Crews are boring holes in sidewalks in downtown Olympia, preparing them for new parking meters that will replace the 3-year-old parking pay stations.
The work started last week. Crews focused on east-west streets — Fourth Avenue, Fifth Avenue and Legion Way, said Karen Kenneson, business manager for Community Planning and Development.
By Monday, work had moved to north-south streets — Columbia Street, Capitol Way, Washington Street and Franklin Street, between Legion Way and State Avenue.
Once the holes are in place, which is expected by the end of next week, crews will start installing poles and housing. City staff will begin installing the meter housings after that and will be finished by the end of September, Kenneson said.
About 310 meters will be installed, and 20 kept as spares, for a project cost of about $406,000, Kenneson said. The city will incur additional costs over the next five years from credit card service fees, which Kenneson pegged at $179,000.
The Olympia City Council moved last year to jettison the pay stations after receiving complaints that they are hard to use and costly to maintain. Last month, they chose IPS Group Inc. of San Diego over a competing meter vendor after a monthlong trial of 10 meters from each vendor on city streets. The meters accept credit cards as well as coins.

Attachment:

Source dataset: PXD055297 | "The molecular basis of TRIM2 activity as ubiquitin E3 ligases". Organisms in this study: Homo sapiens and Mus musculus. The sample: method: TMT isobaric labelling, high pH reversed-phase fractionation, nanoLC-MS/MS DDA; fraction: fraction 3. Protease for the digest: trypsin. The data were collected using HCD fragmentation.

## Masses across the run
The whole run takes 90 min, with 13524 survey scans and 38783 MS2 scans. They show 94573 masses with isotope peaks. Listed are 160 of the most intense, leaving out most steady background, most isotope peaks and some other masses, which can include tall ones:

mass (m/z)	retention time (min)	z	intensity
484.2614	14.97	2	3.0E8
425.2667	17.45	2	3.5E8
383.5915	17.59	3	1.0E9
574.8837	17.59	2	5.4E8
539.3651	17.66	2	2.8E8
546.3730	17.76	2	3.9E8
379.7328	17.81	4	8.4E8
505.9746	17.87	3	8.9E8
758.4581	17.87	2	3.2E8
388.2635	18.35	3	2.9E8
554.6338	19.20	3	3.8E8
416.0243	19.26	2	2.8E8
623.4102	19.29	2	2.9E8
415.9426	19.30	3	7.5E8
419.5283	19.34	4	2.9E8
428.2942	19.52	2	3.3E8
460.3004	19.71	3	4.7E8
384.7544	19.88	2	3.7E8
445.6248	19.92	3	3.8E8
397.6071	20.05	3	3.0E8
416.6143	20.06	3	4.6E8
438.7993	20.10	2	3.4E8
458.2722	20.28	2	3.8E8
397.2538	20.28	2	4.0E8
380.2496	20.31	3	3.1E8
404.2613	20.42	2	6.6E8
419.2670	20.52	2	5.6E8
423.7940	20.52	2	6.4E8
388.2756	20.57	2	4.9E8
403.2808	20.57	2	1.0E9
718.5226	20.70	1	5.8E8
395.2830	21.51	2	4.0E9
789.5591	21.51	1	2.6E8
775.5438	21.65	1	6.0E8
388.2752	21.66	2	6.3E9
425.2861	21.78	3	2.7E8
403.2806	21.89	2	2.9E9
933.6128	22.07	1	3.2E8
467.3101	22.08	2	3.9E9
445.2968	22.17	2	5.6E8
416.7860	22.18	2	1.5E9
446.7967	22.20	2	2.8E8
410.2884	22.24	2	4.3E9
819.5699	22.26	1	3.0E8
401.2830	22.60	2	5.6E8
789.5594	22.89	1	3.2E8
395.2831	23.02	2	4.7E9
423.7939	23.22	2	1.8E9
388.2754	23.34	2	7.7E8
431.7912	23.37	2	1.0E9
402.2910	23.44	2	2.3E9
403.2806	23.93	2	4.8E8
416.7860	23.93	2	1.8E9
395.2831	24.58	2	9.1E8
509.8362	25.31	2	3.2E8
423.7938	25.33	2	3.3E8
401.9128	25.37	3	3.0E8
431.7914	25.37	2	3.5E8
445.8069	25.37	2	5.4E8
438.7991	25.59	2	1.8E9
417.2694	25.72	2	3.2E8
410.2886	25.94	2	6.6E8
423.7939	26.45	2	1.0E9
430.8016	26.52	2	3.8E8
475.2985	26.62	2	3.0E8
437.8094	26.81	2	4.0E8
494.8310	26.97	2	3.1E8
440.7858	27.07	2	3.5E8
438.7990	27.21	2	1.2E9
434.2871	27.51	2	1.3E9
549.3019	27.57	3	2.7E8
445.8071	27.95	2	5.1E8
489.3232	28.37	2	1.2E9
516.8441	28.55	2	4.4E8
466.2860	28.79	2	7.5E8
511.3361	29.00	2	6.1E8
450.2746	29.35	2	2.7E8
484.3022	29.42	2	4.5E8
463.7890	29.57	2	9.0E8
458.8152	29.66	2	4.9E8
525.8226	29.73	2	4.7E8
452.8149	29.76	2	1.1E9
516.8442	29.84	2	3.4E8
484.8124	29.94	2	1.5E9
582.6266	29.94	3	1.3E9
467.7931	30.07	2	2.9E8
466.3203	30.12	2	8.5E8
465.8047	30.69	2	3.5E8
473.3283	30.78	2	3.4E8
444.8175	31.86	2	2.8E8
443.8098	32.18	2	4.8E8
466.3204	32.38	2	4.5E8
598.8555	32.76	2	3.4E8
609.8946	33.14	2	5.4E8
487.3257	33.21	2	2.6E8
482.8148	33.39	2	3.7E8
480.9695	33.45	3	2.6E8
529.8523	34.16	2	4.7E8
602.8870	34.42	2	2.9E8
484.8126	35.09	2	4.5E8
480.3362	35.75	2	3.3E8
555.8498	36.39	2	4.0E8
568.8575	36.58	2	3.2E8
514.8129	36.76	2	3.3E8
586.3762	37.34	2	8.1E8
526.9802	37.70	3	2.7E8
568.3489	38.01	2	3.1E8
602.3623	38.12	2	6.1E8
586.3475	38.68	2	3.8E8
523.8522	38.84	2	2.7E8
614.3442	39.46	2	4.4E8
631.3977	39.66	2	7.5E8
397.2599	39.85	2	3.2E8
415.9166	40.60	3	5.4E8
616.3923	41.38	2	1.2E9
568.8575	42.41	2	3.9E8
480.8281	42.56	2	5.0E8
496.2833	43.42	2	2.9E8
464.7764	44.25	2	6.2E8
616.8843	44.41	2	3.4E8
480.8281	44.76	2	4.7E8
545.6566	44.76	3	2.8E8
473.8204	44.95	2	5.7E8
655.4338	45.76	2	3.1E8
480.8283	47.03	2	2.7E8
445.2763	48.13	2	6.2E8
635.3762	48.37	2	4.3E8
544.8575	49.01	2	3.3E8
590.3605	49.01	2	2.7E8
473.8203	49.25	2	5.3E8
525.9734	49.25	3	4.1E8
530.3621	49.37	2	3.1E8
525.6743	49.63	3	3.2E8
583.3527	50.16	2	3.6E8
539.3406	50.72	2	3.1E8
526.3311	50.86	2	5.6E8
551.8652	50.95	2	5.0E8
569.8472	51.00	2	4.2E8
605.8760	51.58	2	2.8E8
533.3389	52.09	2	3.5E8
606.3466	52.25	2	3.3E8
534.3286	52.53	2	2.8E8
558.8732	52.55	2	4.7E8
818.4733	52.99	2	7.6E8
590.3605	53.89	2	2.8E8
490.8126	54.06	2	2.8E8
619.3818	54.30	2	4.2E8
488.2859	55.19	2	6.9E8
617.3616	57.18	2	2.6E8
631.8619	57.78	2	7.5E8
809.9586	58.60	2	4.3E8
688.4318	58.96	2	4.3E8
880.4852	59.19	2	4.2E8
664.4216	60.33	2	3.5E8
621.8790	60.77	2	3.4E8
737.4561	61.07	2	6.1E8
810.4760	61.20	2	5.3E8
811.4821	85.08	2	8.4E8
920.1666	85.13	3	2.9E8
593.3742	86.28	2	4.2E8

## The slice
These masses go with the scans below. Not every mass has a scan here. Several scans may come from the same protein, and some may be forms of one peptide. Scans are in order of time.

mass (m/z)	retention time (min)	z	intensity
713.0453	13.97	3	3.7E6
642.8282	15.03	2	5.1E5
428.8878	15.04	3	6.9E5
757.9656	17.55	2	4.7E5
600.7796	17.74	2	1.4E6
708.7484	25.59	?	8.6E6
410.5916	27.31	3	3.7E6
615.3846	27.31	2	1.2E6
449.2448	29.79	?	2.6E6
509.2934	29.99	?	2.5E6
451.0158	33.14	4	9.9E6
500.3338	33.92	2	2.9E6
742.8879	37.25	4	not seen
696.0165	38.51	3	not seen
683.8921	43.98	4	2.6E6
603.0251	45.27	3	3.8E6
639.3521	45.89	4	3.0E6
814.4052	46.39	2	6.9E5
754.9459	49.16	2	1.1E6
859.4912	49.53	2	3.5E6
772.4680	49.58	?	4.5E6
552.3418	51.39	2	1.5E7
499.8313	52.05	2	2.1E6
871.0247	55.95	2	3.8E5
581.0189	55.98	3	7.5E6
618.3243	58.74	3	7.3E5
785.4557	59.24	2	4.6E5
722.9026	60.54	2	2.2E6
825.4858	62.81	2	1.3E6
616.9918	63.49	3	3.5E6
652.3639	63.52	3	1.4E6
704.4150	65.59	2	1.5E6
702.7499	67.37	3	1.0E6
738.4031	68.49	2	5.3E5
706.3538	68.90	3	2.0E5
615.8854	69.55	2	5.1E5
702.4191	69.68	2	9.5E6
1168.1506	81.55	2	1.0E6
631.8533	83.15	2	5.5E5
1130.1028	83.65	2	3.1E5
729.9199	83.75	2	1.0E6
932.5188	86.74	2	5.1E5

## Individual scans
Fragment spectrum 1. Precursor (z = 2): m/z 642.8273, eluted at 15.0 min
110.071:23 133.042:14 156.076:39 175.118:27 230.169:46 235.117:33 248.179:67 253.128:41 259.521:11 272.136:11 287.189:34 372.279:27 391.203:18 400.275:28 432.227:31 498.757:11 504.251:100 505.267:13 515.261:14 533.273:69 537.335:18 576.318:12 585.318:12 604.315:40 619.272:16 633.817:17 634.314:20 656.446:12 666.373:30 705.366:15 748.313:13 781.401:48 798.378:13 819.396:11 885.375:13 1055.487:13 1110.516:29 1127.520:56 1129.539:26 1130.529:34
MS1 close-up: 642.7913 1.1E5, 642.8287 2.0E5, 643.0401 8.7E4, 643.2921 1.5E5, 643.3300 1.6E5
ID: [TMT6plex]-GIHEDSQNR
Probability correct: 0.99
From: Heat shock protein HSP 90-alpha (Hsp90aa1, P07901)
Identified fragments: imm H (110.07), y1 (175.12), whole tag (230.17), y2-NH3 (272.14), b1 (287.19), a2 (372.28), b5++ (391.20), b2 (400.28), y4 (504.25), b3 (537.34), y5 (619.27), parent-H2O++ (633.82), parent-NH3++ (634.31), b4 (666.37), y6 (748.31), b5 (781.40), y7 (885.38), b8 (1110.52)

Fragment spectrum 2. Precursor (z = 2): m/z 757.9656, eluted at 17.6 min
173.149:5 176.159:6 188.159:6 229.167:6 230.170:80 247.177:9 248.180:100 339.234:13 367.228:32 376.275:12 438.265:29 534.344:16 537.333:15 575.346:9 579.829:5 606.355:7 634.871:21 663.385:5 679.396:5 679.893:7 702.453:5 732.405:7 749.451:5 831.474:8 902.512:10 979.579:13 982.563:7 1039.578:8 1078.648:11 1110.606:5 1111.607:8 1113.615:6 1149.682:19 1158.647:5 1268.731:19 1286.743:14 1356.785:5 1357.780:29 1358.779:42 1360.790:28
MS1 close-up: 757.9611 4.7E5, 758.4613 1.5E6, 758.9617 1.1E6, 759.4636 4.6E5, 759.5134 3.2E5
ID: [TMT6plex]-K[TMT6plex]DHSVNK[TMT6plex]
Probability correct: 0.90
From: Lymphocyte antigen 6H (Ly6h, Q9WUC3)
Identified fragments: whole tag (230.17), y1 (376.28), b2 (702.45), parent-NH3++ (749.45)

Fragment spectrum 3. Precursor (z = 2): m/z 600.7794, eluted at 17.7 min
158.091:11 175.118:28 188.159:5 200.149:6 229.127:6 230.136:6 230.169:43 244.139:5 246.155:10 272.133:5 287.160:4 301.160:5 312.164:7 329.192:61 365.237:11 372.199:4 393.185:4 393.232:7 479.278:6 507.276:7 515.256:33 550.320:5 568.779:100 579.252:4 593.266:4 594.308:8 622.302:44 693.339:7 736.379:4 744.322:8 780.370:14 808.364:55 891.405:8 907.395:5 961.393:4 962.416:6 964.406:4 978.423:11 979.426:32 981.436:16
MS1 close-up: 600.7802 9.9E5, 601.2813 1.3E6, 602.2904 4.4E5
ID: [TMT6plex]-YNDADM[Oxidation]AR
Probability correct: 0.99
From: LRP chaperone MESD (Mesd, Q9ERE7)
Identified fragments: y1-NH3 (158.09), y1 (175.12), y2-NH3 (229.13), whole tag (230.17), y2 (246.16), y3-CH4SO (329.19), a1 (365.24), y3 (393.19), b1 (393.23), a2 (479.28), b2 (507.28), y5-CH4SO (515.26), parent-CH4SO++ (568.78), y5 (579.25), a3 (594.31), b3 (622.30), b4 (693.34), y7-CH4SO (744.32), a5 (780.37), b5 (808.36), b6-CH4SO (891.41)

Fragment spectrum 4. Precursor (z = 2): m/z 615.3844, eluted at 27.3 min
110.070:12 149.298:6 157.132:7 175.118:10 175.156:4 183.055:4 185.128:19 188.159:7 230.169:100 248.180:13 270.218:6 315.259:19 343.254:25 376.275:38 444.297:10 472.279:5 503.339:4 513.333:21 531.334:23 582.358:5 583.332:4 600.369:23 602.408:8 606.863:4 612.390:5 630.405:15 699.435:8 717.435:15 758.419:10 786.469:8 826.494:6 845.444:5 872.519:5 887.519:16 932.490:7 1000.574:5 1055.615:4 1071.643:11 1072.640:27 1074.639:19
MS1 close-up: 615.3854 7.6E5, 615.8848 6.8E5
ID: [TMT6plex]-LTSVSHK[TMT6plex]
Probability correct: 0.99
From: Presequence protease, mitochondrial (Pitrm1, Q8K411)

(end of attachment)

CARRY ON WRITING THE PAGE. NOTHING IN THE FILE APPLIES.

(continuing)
After the meters go in, about 50 pay stations that the council borrowed $725,000 for in 2010 will be removed. They were placed in a zone that formerly offered free parking.
Council members at the time were trying to solve a problem of downtown employees taking up the free parking spaces, moving their cars every 90 minutes. Council members also wanted to raise money to build the first city-owned parking garage and eliminate competition with free parking spaces.
But plans for the garage were scrapped during the economic downturn, and the council focused on adding surface-parking options for employee parking.
The pay stations and surface parking solved the employee parking issue, but people complained that the pay stations were hard to use. They had a dim display and were difficult to navigate, especially when it was raining.
The city added signs and tweaked the displays, but complaints persisted.Matt Batcheldor: 360-704-6869 mbatcheldor@ theolympian.com @MattBatcheldor